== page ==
While you don't need to file copies of your business records with your self assessment tax return, you're still on the hook. Keeping good records is super important when you're self employed, because it makes it easier to work out your taxable profits and complete your self-assessment tax return.
If you're self employed as a sole trader or partner in a business partnership, you have to keep two main categories of records:
If you're a nominated partner, that is the partner in charge of a partnership's tax affairs, you must also keep these records for the partnership. Different record keeping rules apply if you trade as a limited liability company.
More to the point, however, HMRC may decide to audit you. In which case your records will be crucial in showing you've been doing everything by the book.
Here's a look at HMRC's record-keeping rules and what you need to know about them.
When it comes to record keeping methods, HMRC don't have a preferred format. You can keep them on paper, in an electronic document (an excel spreadsheet, for instance) or use accounting software. That said, your records must be complete, accurate and readable.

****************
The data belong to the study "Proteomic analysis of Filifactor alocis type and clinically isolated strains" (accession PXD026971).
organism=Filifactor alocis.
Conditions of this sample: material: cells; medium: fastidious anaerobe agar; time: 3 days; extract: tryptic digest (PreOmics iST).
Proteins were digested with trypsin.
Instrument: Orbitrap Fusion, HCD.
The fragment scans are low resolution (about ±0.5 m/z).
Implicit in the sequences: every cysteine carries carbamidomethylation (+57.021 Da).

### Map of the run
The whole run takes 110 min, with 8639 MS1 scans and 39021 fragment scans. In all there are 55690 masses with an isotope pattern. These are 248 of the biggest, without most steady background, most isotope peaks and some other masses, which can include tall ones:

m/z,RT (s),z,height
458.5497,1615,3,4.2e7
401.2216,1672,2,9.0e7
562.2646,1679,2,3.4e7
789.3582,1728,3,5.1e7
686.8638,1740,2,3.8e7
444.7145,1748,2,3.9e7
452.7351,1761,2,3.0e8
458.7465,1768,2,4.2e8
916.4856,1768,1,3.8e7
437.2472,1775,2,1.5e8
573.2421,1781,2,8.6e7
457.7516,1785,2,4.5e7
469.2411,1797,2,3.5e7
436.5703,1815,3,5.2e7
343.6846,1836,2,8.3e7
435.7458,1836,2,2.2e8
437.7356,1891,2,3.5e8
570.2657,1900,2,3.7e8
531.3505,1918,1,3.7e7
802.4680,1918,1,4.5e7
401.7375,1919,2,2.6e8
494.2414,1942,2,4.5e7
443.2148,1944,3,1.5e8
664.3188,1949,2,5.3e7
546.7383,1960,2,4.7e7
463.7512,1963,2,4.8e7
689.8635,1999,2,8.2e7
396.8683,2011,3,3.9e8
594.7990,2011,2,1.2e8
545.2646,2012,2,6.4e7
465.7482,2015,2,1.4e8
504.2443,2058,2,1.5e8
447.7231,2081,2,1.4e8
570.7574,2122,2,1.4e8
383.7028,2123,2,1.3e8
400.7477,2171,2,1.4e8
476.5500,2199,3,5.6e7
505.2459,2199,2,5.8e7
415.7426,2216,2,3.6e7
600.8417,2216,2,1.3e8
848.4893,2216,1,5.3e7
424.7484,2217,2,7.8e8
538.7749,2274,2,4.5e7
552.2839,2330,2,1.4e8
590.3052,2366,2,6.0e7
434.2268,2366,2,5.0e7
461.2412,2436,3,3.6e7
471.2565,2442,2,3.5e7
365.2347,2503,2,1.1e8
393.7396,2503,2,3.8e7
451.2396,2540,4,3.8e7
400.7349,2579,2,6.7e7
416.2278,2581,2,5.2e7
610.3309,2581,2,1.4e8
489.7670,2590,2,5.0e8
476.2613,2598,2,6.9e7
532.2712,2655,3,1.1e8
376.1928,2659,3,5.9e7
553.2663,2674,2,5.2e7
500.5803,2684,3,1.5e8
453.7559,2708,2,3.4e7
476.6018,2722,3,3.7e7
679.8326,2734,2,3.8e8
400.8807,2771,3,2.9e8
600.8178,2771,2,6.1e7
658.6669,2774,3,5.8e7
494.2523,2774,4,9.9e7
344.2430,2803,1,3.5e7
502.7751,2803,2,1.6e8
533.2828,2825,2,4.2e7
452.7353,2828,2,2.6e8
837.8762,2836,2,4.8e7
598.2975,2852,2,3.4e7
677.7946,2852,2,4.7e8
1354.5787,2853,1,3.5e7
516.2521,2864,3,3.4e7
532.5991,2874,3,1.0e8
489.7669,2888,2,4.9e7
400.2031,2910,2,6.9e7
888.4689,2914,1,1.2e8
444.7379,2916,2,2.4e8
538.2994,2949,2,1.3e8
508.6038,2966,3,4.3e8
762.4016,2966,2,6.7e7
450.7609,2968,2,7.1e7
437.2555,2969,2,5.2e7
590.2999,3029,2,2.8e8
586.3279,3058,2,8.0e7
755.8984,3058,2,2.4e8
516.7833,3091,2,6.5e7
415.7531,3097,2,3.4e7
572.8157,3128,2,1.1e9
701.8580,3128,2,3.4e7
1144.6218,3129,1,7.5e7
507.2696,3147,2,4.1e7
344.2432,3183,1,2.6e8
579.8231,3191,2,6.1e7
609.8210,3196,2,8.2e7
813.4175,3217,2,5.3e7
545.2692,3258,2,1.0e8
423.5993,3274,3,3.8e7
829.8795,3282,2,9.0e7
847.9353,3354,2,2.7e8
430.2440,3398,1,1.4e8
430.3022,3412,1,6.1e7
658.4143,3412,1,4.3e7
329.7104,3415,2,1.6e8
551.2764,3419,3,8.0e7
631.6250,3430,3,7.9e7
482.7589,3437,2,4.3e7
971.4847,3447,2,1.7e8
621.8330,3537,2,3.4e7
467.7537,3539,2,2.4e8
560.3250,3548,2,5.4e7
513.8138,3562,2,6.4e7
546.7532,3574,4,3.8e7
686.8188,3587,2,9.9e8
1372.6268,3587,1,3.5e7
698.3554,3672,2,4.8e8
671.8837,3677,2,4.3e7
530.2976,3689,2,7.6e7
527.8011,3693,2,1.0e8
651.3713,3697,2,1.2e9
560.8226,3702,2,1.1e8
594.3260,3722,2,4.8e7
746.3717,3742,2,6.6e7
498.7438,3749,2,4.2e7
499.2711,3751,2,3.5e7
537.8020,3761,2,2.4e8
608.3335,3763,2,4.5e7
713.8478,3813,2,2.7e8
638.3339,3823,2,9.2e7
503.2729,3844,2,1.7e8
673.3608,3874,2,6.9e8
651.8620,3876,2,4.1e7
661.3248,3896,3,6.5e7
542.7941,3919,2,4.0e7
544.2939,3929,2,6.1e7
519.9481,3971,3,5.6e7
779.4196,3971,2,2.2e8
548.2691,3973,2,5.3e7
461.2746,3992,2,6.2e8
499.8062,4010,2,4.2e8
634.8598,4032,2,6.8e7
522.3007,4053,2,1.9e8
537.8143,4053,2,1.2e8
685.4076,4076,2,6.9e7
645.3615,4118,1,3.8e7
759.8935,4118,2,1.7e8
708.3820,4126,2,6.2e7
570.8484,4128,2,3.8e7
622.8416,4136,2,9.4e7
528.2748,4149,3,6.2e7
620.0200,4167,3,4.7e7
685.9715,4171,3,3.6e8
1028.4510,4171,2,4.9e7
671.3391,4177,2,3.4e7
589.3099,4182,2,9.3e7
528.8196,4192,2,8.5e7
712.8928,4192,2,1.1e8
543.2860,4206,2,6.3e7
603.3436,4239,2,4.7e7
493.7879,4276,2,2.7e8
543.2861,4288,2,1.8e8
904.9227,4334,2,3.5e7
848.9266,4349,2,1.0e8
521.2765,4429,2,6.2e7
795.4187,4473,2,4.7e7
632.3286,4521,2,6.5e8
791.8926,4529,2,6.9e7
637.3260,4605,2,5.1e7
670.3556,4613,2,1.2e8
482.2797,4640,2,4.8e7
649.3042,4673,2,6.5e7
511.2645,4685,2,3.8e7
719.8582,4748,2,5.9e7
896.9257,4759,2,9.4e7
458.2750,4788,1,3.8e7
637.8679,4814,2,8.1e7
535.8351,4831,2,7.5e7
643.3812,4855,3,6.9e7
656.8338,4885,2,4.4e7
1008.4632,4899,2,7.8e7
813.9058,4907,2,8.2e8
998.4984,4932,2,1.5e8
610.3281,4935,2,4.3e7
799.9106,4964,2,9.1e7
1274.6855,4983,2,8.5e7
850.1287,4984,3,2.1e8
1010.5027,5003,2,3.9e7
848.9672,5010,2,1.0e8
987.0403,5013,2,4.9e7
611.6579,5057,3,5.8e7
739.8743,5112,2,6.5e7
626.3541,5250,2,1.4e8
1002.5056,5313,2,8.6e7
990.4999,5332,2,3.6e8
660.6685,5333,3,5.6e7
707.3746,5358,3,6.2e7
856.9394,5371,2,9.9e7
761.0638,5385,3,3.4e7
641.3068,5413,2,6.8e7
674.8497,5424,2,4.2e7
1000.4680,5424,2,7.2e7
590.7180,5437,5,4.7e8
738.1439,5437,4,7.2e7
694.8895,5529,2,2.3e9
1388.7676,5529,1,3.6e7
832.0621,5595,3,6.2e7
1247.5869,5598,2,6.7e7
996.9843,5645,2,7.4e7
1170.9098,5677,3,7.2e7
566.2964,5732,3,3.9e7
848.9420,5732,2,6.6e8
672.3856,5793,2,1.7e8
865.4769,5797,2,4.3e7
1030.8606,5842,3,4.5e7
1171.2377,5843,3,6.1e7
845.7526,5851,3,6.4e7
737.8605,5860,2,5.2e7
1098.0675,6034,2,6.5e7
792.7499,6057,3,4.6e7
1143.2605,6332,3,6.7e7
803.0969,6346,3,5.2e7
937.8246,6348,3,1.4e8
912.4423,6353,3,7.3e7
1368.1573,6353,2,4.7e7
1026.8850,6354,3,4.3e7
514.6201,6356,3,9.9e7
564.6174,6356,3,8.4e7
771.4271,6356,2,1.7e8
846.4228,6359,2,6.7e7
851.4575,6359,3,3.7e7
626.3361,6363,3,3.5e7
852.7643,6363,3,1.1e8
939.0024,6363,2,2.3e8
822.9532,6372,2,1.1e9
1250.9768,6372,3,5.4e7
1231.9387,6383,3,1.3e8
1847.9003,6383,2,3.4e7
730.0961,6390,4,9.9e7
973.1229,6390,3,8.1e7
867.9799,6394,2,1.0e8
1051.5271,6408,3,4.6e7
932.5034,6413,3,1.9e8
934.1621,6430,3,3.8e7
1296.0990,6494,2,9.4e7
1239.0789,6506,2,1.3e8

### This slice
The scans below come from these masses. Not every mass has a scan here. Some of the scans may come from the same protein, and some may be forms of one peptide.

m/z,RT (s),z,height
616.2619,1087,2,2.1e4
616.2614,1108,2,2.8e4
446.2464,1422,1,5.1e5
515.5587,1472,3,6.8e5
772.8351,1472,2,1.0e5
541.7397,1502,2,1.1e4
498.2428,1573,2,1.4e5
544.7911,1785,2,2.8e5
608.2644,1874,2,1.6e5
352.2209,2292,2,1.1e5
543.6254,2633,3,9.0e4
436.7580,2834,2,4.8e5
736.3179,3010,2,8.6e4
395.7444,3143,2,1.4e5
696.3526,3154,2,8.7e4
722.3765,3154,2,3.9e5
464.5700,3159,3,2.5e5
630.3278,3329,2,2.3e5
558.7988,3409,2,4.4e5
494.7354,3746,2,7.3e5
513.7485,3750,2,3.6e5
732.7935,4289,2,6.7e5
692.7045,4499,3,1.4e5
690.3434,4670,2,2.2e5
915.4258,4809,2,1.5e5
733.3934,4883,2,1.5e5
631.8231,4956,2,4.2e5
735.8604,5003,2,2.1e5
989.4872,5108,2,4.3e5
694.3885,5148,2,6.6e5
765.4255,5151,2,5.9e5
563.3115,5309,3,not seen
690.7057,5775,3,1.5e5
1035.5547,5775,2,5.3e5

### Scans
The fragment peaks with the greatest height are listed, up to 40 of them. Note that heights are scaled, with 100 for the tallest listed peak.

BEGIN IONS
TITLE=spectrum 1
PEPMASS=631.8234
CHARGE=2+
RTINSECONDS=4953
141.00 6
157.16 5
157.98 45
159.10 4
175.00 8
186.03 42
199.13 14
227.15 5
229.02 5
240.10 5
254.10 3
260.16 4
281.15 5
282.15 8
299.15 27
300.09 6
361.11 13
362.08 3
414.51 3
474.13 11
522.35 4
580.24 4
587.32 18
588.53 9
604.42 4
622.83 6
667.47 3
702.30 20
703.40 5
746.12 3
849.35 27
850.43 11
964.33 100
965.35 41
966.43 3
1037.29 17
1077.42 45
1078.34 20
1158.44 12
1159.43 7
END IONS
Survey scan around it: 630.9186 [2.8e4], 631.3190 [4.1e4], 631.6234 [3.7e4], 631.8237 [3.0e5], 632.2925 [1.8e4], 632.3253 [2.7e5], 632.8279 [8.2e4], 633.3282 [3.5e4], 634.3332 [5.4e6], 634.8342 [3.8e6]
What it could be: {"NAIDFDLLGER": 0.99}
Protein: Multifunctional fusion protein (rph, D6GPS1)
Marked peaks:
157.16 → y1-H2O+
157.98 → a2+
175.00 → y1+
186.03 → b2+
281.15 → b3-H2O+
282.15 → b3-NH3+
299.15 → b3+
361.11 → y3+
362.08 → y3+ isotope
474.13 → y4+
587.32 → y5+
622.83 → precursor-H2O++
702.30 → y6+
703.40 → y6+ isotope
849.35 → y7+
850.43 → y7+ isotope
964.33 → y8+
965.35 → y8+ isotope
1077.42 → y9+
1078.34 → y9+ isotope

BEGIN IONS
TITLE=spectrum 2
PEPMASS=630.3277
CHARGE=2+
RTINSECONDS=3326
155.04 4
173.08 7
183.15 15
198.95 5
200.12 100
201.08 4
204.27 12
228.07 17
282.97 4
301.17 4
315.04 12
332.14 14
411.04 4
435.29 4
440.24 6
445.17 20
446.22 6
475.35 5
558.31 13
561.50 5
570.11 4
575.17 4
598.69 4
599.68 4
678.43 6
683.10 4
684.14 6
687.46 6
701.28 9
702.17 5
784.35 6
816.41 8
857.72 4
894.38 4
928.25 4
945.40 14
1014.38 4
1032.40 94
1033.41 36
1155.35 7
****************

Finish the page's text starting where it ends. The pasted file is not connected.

You must also use one of these two accounting methods to record your transactions:
Here, you record your income and expenses on the date of the invoice.
So, if your internet provider bills you on the 4 April 2017, you record the expense on that date and deduct it from your income in the 2016/17 tax year. Even if you actually pay it on the 8 April.
Here, you record your income and expenses on the date you actually pay or get paid. You can only use this method if your income is £150,000 or less.
Using our previous example, you'd record your internet bill as an expense on the 8 April - the date you actually paid it, not the date of the invoice. In turn, you'd deduct it on your 2017/18 tax return.
HMRC advise that you should keep a record of:
If you use the traditional accounting method, you'll also need to keep some additional documents:
If you plan to claim motor vehicle expenses, you'll need to keep a mileage log. This should include:
An app like MileIQ makes it easy record your trips and has all requisite info required by HMRC.
You have to keep most of your business records for at least 5 years from the 31 January submission deadline. So, you'll have to keep your records for the 2016/17 tax year at least until the 31 January 2023.
The time-frames are longer for VAT documents. You'll need to keep these for at least six years. And, if you use the VAT MOSS service, you have to keep VAT records for 10 years.
However, these are all minimum time frames. In other words, it's the least you can keep your records for. An HMRC audit can go back up to 20 years if they suspect you made a deliberate mistake. So, it's probably best to hold onto your paperwork for as long as you can.